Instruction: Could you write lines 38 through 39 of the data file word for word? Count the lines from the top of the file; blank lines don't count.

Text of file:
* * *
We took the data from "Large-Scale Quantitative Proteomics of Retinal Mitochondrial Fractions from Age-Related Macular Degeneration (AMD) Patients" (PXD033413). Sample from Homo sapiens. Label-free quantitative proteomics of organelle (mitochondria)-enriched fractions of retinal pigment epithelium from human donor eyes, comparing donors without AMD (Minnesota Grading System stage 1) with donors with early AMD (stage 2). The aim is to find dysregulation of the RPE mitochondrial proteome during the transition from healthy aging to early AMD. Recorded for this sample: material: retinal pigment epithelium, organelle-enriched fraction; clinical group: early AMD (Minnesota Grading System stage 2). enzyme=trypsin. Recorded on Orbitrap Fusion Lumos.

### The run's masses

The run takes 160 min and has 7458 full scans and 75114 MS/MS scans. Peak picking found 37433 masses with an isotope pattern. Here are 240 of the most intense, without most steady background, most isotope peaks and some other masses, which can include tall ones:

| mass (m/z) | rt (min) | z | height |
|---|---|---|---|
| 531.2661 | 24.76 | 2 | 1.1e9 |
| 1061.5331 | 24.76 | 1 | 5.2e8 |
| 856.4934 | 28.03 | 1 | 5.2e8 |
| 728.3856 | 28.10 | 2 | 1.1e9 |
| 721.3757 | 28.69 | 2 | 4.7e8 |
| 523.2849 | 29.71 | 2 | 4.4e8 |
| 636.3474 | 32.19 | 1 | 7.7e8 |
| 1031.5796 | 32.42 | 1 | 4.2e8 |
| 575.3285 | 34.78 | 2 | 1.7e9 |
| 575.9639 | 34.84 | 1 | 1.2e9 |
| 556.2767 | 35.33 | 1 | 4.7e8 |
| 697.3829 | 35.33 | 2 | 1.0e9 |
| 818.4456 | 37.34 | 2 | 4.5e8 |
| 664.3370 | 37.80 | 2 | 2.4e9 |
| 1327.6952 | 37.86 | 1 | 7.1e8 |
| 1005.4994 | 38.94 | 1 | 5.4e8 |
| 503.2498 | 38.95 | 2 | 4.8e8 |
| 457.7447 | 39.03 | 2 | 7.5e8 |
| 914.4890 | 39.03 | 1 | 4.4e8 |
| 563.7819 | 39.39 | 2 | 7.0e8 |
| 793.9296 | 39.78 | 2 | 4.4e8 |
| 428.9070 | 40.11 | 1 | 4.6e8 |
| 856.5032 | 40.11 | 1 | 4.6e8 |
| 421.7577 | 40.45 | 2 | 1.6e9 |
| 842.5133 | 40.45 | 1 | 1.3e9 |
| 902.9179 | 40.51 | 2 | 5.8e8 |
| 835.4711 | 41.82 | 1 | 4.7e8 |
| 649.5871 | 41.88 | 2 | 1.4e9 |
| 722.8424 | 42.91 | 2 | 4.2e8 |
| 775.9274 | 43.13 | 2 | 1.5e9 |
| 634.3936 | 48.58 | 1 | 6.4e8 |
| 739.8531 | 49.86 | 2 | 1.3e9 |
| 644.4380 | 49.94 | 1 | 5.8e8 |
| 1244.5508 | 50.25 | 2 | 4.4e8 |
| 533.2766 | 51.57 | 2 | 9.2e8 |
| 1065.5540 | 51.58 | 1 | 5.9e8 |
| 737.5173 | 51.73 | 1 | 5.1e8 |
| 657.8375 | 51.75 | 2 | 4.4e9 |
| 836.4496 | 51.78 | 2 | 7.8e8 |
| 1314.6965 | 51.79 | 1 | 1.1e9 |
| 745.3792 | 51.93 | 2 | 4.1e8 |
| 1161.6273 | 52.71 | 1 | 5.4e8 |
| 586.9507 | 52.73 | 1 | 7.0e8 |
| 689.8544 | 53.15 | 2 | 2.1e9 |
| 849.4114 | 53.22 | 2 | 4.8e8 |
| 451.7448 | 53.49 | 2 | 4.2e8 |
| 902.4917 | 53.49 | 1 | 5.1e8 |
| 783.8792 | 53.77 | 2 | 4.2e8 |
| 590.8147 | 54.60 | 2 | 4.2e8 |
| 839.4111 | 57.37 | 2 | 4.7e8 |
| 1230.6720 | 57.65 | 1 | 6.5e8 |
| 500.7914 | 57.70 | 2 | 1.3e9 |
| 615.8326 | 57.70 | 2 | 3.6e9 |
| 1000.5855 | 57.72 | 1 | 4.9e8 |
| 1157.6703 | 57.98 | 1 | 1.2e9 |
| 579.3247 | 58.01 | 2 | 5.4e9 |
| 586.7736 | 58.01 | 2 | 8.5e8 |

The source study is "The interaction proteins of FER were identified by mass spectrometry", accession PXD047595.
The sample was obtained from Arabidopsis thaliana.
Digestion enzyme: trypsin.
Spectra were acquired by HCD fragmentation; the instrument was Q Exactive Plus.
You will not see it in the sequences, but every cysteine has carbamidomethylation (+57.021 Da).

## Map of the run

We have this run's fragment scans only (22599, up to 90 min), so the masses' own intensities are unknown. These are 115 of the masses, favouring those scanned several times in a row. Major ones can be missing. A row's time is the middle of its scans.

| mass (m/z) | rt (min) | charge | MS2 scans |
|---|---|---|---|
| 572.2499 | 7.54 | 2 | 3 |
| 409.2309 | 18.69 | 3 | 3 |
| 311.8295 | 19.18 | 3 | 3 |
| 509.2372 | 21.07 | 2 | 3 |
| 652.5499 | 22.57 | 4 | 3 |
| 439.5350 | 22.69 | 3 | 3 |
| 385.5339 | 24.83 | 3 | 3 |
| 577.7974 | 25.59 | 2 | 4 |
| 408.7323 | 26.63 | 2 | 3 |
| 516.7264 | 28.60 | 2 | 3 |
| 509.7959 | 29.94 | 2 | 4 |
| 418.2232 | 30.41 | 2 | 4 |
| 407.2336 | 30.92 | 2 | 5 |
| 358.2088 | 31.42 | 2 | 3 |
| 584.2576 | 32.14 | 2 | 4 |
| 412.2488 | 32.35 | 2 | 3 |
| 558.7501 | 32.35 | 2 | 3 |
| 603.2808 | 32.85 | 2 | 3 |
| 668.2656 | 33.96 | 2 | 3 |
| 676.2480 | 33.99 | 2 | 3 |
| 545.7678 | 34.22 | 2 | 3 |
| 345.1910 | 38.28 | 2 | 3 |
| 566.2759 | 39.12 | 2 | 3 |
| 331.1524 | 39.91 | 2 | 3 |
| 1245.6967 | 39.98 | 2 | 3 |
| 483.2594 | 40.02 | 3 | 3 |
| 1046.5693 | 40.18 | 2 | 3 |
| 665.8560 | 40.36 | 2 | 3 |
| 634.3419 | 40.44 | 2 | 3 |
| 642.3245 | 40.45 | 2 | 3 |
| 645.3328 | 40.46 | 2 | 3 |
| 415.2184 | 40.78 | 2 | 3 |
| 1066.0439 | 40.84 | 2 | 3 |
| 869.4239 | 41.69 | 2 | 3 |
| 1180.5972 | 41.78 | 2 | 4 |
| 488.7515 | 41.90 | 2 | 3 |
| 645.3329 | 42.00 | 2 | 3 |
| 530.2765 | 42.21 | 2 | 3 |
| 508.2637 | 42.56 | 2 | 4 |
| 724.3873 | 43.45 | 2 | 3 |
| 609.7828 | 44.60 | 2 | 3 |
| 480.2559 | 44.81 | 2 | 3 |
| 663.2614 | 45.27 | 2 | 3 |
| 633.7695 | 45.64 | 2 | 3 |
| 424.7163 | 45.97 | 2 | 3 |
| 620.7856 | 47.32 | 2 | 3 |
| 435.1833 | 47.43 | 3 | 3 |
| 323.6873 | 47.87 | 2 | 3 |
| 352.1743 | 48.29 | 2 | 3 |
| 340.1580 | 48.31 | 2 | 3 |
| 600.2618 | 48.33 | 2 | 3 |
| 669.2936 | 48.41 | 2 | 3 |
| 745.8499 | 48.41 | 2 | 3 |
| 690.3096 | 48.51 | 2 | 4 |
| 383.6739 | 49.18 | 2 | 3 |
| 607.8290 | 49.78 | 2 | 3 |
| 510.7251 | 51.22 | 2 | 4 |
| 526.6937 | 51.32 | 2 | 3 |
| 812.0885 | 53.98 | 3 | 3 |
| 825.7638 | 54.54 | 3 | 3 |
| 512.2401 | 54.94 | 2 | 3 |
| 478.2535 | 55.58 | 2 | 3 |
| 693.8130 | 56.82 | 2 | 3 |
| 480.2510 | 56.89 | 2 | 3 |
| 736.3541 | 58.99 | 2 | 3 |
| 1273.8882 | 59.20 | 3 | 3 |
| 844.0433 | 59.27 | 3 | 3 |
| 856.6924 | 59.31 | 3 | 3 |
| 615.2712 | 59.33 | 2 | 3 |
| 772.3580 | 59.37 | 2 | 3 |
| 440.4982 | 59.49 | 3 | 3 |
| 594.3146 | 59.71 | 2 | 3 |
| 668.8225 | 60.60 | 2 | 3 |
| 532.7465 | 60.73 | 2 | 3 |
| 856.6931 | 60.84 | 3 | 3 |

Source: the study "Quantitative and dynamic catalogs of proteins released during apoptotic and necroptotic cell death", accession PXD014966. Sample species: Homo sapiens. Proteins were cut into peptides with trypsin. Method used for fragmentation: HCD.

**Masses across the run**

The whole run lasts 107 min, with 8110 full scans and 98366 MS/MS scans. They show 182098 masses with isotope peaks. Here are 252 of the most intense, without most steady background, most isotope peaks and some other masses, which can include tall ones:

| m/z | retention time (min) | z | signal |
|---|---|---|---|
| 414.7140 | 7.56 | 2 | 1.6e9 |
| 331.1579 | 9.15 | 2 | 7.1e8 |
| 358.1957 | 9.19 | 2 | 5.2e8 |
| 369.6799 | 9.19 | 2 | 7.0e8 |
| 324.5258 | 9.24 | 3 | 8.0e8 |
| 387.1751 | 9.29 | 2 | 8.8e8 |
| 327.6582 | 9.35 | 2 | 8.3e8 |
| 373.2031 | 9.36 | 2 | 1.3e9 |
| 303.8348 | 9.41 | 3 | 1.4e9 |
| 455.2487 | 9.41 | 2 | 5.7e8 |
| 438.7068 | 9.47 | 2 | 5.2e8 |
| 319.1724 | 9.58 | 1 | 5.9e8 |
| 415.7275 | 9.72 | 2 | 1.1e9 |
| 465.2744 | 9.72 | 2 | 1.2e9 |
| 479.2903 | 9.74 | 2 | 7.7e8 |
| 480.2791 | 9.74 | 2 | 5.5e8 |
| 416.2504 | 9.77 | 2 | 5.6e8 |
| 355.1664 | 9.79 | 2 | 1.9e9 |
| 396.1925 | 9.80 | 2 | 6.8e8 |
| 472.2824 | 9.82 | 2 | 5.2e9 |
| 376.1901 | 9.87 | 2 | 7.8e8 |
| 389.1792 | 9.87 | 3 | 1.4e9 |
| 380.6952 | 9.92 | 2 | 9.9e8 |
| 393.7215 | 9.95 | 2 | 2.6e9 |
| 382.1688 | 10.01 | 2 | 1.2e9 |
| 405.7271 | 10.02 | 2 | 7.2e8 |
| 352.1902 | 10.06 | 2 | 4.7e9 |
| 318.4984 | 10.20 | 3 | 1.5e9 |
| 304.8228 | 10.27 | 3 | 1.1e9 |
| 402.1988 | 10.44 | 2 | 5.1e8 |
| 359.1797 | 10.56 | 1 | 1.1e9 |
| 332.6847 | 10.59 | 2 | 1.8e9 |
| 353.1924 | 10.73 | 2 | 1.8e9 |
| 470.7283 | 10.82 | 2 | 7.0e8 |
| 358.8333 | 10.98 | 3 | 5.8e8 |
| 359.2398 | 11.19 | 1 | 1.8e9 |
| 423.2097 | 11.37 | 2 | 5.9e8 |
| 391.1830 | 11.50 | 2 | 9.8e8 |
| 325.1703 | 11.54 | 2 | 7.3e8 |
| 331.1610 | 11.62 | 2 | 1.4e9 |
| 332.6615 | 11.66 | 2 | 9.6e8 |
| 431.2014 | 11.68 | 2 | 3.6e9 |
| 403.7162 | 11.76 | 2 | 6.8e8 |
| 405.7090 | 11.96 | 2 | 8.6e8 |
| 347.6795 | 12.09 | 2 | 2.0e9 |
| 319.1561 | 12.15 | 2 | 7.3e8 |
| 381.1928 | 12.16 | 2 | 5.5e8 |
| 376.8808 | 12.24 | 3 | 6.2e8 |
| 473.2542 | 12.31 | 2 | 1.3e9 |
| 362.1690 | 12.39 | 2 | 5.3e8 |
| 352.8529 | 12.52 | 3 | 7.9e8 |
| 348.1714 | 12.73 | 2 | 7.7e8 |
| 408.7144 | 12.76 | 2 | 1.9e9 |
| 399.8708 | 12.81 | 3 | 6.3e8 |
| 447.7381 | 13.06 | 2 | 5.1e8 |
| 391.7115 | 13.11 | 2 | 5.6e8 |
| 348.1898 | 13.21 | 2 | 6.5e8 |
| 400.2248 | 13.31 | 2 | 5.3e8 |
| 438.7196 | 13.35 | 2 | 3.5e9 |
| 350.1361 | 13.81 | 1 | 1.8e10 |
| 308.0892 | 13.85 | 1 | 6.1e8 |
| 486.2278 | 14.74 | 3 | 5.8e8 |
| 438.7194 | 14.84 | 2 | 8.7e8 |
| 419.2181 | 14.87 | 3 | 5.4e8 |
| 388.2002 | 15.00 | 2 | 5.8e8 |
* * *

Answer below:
| 644.4380 | 49.94 | 1 | 5.8e8 |
| 1244.5508 | 50.25 | 2 | 4.4e8 |